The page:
Teacher shares love for educating children

By Madeline Otten, Correspondent

Ever since the age of four, Maria Graff knew she wanted to become a teacher. But before she could start teaching, she worked her very first job as a cashier at McDonald’s, eventually climbing all the way up to shift manager.

After she graduated from James Madison University with a degree in early childhood education, she pursued her passion.
Graff is currently a substitute teacher with Fluvanna County Public Schools (FCPS) for pre-K through seventh grade. She has also had the role of classroom teacher for pre-K and second grade, art teacher, and resource teacher.

“It was not an option,” said Graff. “It has been my life’s calling.”

Graff and her husband, Danny, moved from Long Island, N.Y., to Central Virginia to be closer to both of their families. They made this decision after her husband was discharged from the military.

Before moving to Fluvanna County, Graff started teaching in Charlottesville City Schools in 1987. After teaching there for five years, Graff and her husband moved to Fluvanna County in the summer of 1992 and found their new home halfway between Kents Store and the town of Columbia. Graff then began teaching in Fluvanna in 1994.

“I have always loved children,” said Graff. “I enjoy talking with them, watching them learn, and grow as students and people.”

Teaching runs in Graff’s family. Her brother and his wife, who also live in Fluvanna, are in the teaching profession. Her brother teaches at an alternative school and her sister-in-law works at Carysbrook.

Over the past 14 years of teaching, Graff started to notice some changes inside and outside the classroom, especially in the realm of technology.

“My last year in a regular classroom we did not have email or internet, and each classroom had one, maybe two computers,” said Graff. “It seems like every year there is newer technology, which can be hard to master.”

Graff saw the transition from the overhead projectors that required a clear sheet of flexible material, known as a transparency, to the multimedia projectors that were simply placed on a cart, and then to smart boards within FCPS.

She has also observed the rise in the number of grandparents charged with the care of their grandchildren as well as the rigor of school. On top of that, a major change is that students come with many needs, including academic, social and emotional.

School staff has learned how to work with and help those kids meet their academic goals while also supporting the social and emotional needs of all children.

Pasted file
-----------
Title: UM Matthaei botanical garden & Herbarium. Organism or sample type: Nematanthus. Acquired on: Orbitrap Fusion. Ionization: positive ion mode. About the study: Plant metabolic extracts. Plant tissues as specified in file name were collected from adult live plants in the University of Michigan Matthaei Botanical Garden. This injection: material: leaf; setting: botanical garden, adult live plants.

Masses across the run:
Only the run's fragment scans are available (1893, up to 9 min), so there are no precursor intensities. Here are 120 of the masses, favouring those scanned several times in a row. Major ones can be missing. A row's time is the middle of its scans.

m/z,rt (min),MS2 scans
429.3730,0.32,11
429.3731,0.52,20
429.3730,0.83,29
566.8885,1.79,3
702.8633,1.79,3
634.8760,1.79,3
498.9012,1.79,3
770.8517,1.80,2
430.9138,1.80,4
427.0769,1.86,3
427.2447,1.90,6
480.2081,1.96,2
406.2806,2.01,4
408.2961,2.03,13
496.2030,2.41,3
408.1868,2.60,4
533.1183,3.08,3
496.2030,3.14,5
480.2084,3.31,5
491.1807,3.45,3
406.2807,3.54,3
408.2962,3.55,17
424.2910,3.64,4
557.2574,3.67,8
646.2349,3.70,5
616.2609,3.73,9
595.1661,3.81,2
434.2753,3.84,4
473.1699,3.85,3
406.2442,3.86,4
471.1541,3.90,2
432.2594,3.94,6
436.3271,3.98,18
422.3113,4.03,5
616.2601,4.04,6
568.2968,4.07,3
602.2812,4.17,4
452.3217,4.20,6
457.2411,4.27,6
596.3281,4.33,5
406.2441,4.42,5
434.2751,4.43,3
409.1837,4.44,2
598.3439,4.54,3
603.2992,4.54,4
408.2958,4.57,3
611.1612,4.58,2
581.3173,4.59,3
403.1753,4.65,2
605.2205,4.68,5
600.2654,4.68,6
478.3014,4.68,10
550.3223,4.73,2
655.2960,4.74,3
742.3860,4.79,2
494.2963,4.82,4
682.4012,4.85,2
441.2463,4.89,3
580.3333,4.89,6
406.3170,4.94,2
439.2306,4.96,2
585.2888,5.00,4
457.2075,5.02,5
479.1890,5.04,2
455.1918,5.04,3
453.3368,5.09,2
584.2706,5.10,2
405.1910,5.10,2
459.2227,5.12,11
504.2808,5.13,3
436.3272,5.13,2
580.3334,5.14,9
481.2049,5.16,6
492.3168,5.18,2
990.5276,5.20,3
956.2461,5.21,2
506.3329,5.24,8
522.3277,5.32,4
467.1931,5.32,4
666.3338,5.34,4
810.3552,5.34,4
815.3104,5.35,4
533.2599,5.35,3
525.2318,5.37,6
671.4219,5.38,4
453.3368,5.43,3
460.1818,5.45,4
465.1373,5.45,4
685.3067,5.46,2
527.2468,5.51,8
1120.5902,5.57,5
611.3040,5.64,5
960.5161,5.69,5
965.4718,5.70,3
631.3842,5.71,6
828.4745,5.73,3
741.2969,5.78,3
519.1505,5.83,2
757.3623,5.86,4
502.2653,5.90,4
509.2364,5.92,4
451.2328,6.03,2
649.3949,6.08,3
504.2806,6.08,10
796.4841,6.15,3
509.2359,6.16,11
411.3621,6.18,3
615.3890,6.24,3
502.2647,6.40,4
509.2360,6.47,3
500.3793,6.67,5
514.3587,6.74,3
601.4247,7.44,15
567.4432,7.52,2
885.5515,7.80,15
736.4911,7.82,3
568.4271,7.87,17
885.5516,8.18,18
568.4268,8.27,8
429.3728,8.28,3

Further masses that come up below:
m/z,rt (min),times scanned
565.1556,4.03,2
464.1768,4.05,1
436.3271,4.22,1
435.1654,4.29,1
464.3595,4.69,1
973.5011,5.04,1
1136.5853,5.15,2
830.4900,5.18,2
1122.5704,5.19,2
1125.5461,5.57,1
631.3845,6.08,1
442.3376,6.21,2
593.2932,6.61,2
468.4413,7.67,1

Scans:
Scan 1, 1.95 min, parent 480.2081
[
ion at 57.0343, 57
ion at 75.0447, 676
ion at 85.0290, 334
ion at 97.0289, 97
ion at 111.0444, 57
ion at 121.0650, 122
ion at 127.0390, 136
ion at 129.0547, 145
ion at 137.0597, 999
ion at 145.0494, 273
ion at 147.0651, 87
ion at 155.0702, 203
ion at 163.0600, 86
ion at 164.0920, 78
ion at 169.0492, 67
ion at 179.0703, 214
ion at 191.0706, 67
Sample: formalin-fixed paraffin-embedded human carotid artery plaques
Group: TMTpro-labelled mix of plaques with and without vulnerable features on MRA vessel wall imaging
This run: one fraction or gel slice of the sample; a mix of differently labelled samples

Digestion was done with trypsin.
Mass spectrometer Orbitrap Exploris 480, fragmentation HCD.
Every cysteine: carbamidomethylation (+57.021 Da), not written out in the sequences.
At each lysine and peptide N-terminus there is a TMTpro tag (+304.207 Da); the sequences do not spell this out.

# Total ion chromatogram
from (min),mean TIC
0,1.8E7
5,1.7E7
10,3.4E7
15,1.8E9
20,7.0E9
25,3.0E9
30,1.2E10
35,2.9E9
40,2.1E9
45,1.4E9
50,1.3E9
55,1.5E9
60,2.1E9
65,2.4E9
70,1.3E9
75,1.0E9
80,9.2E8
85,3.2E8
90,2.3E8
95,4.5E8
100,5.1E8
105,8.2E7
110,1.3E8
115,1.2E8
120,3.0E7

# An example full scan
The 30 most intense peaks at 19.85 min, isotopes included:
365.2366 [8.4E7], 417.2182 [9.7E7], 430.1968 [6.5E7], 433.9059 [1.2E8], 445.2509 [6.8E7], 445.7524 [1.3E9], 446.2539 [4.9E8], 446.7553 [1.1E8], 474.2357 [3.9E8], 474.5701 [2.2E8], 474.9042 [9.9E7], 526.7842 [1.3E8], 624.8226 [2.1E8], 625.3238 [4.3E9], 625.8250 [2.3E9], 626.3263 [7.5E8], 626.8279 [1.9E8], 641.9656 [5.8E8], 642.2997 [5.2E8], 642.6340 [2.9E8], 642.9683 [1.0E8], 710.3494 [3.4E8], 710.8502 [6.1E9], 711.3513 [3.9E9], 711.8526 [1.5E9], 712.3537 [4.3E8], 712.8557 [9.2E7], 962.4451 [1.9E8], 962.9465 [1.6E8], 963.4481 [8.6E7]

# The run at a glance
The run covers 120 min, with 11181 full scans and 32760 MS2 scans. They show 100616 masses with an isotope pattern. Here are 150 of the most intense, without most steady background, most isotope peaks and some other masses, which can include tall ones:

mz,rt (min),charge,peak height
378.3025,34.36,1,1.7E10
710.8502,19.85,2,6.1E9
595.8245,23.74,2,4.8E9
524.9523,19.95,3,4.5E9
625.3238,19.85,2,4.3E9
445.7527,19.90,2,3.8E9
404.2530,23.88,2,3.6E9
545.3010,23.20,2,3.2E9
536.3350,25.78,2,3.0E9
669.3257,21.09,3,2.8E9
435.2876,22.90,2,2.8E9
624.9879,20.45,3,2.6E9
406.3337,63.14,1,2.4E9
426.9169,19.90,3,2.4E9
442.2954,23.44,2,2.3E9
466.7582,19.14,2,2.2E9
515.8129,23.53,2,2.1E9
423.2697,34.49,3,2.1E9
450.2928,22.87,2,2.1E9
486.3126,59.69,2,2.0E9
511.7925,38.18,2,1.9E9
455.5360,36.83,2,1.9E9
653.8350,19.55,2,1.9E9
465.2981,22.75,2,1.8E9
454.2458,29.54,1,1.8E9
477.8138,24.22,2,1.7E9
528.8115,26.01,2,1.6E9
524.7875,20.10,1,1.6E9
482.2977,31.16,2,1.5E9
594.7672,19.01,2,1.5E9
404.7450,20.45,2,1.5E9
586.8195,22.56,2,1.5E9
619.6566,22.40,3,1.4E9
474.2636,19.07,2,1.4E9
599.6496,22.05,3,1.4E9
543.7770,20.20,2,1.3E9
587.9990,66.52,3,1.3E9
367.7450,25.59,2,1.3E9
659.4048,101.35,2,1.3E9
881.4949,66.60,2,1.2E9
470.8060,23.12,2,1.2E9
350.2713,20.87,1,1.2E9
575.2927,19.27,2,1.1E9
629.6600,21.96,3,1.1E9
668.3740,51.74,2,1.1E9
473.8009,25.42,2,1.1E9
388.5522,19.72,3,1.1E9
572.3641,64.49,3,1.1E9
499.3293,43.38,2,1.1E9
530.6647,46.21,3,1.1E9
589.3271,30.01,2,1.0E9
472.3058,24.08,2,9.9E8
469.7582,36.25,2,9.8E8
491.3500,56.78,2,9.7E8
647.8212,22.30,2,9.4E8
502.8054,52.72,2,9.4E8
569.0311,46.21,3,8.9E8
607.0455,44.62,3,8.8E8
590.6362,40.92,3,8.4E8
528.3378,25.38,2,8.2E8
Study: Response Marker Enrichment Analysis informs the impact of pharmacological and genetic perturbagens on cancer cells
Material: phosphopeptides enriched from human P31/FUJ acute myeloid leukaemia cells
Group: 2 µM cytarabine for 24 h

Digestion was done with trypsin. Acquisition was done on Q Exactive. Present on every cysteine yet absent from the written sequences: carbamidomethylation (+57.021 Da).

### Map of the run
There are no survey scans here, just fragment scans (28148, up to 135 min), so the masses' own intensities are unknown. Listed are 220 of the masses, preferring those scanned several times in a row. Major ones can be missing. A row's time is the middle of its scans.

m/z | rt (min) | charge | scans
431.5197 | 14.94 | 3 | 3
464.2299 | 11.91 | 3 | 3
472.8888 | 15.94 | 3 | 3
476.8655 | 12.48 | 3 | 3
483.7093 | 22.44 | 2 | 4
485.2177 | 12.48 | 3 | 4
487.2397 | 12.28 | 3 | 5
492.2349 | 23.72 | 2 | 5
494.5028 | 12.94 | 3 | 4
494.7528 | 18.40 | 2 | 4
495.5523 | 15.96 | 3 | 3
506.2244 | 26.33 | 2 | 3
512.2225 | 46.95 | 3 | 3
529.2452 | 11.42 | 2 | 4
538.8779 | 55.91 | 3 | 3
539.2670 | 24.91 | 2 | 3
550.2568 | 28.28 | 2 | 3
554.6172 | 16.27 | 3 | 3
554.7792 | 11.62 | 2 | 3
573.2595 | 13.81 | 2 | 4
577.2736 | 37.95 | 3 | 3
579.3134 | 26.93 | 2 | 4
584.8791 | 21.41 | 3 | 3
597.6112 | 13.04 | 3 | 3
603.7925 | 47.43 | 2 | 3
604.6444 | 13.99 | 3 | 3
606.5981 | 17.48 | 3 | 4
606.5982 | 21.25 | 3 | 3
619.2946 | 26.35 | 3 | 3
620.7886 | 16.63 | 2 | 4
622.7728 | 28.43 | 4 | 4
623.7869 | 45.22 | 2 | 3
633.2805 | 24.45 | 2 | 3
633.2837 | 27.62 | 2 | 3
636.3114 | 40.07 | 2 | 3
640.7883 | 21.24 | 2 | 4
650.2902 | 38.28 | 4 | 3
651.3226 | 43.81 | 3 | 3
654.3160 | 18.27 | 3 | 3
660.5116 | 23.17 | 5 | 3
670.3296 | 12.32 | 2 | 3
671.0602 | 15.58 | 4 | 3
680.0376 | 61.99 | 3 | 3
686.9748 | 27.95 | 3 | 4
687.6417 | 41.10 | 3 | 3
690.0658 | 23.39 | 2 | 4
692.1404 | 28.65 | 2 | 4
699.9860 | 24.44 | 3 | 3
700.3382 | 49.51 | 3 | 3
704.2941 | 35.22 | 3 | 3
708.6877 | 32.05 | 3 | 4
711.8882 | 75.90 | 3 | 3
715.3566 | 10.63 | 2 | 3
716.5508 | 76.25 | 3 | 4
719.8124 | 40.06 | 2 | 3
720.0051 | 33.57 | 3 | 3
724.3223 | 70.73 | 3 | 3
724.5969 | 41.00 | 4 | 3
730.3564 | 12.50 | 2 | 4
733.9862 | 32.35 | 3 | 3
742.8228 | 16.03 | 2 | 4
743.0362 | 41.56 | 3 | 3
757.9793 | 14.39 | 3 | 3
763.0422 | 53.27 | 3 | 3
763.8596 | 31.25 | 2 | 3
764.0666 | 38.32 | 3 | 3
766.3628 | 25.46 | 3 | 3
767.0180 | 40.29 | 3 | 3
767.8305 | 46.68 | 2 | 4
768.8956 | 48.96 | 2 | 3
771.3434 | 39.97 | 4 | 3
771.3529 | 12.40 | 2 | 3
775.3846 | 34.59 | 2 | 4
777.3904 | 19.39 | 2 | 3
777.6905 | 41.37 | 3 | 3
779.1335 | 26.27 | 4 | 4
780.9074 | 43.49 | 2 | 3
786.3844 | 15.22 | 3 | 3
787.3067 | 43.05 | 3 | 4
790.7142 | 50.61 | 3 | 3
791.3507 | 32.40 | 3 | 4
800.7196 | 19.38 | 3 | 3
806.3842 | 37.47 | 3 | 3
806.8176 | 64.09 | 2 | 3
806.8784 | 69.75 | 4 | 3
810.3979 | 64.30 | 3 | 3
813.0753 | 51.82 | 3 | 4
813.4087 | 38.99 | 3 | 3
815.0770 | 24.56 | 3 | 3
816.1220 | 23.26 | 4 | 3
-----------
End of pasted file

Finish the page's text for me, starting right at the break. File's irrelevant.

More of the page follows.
While teaching might sound frightening for some, Graff enjoys being there for her students. Her favorite subjects to teach are reading and writing because of her love for books and the quality of literature she uses to teach writing. Graff appreciates and loves to watch the growth and change in the writing students produce over the course of a year.

However, there are some struggles that are associated with teaching. For one, Graff’s least favorite subject to teach is math. She joked that she is not good at it herself. She also finds it hard trying to meet all the many different needs of students in one classroom.

But in the end, she finds teaching rewarding.

“My favorite part has to be just spending time with children, having conversations with them, and watching them grow, develop and mature over the years,” said Graff.

In her free time Graff likes to read, spend time with family and friends, volunteer, and attend University of Virginia sporting events. She and her husband had two children who have both graduated from Fluvanna County High School.

Her advice is to travel, since she regrets not traveling more during her summers off. One accomplishment she is proud of was assembling her daughter’s highchair without any help. Before she dies, she said, she wants to become more comfortable with a computer.

The quote Graff connects with the most is, “‘Everybody’s got something,’ meaning, we all have something that we struggle with often on a daily basis,” she said. “Even on my worst day, I try to remember that somebody else has a ‘something’ that is much more challenging than mine.”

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